Brexit weekly: 5 things

With friends like these

The US caught the EU (and the rest of the world) by surprise this week, deciding to waive temporary exemptions and impose a 25% tax on steel and a 10% tax on aluminium imported from the EU. The move had long been touted by President Trump, and was included in his election campaign, but the abruptness of the new tariffs was still a shock to the system on both sides of the Atlantic.

European Commission President Jean-Claude Juncker has described the tariffs as unjustified and not in line with WTO rules, a statement supported by French President Emmanuel Macron. In what may be the start of a trade war, the EU now plans to retaliate by launching legal proceedings against the US and imposing tariffs on American jeans, motorcycles and whiskey (clearly without reverting to stereotypes).

In its foreign policy strategy for a “global Britain,” the UK aimed to get closer to President Donald Trump, who had previously promised the UK would be first in line for a trade deal after it left the EU. The US’s move –  which will also impact 31,000 Britons employed in the steel industry – shows that the President doesn’t mind putting friendships on the line for his America First ethos and that the UK may not be able to rely on the US in terms of a future trading relationship. Remainers may capitalise on this by emphasising that – in this global trade environment – the protection of the EU’s customs union is actually quite valuable.

Ciao from the continent

For a moment it looked like it wasn’t going to happen, and we were heading towards new elections, but the 5Star Movement and the League in Italy have formed a coalition, which will be led by unknown professor Giuseppe Conte. The EU will be happy to hear that Paolo Savona, who was rejected by President Mattarella for the Finance Minister post, will now become Minister of European Affairs. Savona has called the Euro a “German cage” and wants Italy to leave the Eurozone asap.

Some Brexit supporters may rejoice at the idea of an EU founding member taking a more sceptical approach to the European project, particularly in light of the strong Franco-German views on the future of the EU without the UK. However, while division within the EU makes the bloc as a whole weaker, negotiating with a divided partner – the EU will confirm – is not easy and might further prolong EU withdrawal discussions, which may already go beyond the October 2018 deadline. The June European Council Summit will probably give a good idea of what position Italy decides to take on Brexit.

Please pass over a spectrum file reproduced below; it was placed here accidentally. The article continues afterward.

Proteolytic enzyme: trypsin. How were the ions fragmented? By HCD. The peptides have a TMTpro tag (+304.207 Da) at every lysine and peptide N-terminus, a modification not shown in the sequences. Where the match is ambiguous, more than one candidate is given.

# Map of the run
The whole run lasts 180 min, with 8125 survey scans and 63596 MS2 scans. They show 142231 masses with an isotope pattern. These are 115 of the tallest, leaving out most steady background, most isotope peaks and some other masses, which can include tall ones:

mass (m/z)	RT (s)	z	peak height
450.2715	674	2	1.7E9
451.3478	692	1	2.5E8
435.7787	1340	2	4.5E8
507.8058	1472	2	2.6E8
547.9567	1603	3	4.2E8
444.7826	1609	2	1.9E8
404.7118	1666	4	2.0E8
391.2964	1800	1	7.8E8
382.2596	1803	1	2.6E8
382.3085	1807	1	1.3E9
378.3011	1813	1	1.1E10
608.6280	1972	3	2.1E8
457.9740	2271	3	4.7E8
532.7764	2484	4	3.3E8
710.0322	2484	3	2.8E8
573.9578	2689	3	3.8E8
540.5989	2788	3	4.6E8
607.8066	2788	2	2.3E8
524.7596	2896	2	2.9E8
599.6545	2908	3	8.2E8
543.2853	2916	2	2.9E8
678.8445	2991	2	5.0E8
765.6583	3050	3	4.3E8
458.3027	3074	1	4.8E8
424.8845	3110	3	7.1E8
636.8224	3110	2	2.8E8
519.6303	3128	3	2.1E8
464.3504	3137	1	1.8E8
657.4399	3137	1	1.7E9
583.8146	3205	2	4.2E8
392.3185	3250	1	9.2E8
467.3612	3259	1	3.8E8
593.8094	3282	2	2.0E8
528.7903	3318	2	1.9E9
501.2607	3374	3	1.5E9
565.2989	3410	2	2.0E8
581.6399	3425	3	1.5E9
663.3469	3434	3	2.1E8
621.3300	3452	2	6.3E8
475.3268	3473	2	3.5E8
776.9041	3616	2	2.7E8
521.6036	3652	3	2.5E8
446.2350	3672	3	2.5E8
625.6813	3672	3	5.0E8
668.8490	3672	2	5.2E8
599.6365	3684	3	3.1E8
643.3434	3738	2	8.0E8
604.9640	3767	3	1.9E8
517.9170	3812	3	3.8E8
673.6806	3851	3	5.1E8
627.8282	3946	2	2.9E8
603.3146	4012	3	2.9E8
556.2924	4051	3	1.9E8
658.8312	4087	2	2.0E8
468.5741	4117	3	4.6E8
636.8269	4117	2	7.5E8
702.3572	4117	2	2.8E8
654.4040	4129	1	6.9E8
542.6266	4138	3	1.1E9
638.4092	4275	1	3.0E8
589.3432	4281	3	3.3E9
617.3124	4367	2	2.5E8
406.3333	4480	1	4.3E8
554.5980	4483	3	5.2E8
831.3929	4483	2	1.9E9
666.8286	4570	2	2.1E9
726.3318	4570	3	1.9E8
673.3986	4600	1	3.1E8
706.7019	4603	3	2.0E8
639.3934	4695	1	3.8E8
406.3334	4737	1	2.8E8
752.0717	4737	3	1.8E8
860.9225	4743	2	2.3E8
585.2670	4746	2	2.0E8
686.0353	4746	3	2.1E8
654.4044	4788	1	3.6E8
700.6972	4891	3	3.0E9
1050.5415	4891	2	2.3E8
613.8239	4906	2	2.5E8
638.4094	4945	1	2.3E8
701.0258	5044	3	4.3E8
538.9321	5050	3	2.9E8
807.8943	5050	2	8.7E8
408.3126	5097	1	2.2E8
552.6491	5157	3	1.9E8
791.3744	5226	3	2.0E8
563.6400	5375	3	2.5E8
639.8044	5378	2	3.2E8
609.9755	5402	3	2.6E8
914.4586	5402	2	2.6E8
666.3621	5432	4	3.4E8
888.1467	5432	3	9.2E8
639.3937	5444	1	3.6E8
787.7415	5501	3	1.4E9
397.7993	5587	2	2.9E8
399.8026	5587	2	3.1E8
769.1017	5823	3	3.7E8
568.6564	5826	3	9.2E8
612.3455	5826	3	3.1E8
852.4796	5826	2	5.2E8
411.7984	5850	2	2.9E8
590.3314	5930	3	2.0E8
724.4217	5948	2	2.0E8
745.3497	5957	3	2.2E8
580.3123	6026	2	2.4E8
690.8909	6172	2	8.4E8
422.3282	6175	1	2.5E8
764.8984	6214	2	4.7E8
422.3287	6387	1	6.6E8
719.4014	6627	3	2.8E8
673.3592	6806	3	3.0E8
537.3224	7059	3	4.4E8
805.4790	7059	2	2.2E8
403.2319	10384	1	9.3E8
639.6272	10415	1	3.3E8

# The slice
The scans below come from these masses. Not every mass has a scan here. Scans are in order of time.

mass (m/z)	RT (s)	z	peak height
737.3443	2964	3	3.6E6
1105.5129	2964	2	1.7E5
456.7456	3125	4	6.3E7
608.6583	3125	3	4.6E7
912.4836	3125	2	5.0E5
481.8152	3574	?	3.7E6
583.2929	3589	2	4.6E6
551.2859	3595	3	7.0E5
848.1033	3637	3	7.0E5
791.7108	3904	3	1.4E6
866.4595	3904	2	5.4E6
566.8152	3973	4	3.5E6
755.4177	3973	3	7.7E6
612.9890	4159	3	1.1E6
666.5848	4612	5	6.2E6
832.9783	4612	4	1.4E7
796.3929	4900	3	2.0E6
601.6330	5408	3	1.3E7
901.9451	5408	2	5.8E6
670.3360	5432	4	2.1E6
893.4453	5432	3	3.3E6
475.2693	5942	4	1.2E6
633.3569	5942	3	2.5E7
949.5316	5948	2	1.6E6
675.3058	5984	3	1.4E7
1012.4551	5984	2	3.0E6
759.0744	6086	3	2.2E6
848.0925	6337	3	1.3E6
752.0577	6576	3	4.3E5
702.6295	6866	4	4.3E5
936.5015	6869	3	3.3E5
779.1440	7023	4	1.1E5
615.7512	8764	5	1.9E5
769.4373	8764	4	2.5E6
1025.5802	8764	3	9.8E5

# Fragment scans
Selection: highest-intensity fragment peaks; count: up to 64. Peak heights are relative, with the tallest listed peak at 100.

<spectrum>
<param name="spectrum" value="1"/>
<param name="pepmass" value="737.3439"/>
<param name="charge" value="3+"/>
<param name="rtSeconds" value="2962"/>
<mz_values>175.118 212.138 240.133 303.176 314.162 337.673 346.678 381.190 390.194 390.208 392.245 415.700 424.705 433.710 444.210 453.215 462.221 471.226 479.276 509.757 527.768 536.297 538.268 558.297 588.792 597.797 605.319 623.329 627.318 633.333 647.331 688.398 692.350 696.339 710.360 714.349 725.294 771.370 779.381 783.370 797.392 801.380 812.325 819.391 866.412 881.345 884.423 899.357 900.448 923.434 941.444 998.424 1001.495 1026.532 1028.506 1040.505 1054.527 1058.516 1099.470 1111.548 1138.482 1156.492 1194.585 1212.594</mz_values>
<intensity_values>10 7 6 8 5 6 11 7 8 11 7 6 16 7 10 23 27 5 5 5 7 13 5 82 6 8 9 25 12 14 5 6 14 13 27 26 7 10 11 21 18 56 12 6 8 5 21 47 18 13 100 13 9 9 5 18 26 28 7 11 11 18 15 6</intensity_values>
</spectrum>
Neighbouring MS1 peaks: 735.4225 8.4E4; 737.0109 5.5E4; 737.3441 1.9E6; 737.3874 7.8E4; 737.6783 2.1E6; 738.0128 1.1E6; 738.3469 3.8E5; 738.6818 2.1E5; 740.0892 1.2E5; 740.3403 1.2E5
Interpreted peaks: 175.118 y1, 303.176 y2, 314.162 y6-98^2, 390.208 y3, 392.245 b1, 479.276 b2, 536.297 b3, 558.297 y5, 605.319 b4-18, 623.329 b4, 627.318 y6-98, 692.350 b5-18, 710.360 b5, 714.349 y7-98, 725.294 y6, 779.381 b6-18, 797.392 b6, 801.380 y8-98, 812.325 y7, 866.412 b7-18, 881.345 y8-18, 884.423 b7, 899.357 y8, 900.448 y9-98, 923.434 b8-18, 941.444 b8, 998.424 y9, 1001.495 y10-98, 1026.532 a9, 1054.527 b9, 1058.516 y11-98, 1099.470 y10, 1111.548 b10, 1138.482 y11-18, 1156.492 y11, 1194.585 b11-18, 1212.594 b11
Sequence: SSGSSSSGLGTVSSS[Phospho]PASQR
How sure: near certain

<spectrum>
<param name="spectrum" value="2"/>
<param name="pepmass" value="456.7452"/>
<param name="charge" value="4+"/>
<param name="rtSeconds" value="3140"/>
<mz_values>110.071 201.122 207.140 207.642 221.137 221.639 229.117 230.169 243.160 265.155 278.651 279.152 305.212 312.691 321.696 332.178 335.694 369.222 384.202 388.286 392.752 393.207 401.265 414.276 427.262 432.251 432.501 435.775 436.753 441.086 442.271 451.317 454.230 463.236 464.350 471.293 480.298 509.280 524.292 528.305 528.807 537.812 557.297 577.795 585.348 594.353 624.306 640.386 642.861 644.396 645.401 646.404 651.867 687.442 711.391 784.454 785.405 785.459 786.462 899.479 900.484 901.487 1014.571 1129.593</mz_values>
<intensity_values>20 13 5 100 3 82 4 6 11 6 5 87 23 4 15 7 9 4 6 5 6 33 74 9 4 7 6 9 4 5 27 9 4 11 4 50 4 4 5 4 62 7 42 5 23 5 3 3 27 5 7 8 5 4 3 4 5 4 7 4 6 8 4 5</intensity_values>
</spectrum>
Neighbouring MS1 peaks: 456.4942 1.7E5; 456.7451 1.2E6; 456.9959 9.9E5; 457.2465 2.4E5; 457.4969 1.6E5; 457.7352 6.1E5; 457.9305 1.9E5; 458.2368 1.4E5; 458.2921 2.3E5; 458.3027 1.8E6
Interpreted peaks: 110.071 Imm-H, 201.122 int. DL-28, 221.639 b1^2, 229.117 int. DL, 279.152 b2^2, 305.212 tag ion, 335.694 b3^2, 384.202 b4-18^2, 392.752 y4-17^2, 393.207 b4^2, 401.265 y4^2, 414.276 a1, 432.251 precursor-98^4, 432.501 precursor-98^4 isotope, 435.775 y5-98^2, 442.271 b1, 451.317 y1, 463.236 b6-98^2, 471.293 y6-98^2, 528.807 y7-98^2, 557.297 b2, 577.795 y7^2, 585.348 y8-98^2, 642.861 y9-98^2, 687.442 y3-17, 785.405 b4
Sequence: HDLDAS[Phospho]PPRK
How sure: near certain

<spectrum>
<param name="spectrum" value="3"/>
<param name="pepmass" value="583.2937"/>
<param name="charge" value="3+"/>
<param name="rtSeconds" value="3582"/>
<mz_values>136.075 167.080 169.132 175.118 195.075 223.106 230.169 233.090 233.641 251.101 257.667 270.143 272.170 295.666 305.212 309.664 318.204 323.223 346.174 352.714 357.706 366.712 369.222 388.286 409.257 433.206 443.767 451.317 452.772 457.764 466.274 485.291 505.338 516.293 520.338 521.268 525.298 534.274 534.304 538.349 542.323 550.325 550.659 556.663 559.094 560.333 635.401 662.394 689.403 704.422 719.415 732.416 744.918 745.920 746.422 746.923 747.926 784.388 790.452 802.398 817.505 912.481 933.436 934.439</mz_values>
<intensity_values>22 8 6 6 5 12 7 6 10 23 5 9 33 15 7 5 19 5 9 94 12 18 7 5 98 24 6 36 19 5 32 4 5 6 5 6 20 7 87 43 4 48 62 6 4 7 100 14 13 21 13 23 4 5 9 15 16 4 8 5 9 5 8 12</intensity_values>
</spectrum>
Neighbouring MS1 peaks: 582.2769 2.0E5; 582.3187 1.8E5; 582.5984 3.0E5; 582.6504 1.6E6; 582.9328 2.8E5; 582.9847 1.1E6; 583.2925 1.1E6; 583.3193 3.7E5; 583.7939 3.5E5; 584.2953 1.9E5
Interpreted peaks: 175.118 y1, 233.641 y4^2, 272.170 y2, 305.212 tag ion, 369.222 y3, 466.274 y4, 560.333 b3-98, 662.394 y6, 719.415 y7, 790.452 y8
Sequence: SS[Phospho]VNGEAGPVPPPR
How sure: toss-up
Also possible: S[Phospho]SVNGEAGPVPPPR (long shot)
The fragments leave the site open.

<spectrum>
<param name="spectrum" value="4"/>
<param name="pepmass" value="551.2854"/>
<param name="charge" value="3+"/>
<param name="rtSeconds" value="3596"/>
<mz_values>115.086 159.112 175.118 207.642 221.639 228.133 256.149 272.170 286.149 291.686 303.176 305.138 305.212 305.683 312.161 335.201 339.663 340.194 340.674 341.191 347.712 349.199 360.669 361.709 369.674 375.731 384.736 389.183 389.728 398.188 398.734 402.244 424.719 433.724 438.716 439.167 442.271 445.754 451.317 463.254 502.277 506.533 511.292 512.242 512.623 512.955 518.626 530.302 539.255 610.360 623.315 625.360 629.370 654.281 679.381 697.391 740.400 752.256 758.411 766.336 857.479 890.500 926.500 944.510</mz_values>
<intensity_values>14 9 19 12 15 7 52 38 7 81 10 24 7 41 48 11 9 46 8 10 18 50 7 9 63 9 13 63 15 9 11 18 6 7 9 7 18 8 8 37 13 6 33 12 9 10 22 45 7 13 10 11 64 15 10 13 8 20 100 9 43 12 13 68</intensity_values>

The man with a plan

Brexit Secretary David Davis has a new plan to solve the Irish border impasse. The “Max Fac 2” scheme involves creating a joint EU/UK status for Northern Ireland and setting up a 10-mile “buffer zone” around the border to aid local traders and farmers. Businesses would have to comply with both EU and British standards to ensure they can trade freely with both sides – eliminating the need for a hard border, which is one of the EU’s key demands.

Mr Davis hopes that this plan will unite the Brexit War Cabinet, which has been split over what customs relationship the UK should have with the EU. Two options were on the table – “Max Fac 1”, a technology-based solution and the “customs partnership,” which sources say is going nowhere. While Davis’ plan might be a good compromise, for others in government there is one sticking point. The DUP, which props up the government, has ruled out having a different status for Northern Ireland to the rest of the UK. Some persuading would still be required at home before facing the challenge of convincing the EU of the plan.

Wales steps up

We’re used to hearing from Scotland, but now a number of Welsh MPs have signed a letter calling on the Government to hold a referendum on the final Brexit deal. The letter, coordinated by Wales For Europe, was signed by 31 senior Welsh politicians, including many from the Labour Party.

One of the signatories came from Owen Smith, who was fired as Shadow Northern Ireland Secretary by Labour leader Jeremy Corbyn for calling for another referendum, which is against party lines. Shadow parliamentary private secretaries Anna McMorrin and Tonia Antoniazzi – who are similarly expected to follow party policy – also added their name to the letter. This again poses questions over Labour’s Brexit position, with many in the Party calling for a softer stance to potentially appeal more to younger voters. With Labour also having a significant leave-supporting base, Mr Corbyn’s challenge to unite his party increases.

Dexit is coming

No, Denmark is not leaving the EU (at least not yet). It has been suggested that the Department for Exiting the EU (DExEU) will be folded up and become part of a beefed up Foreign Office after 29 March 2019. As a government official explains, “you can’t have a Department for Exiting the European Union after you’ve exited the European Union.” This could mark the start of an internal governmental battle over who will be responsible for negotiations with the EU after the UK leaves.

Indeed, the bulk of negotiations concerning the future relationship with the EU will take place after 29 March 2019. The question now is who will be leading these discussions from the UK side. EU negotiators will not have forgotten Foreign Secretary Boris Johnson’s comment that the EU could “go whistle” if it expects the UK to pay a divorce bill (which it now will), nor his accusation that EU leaders are looking to turn the EU into a super state. Perhaps Johnson is not the best placed to represent the UK in these discussions, so will David Davis or Liam Fox then get that honour? We’ll have to wait and see.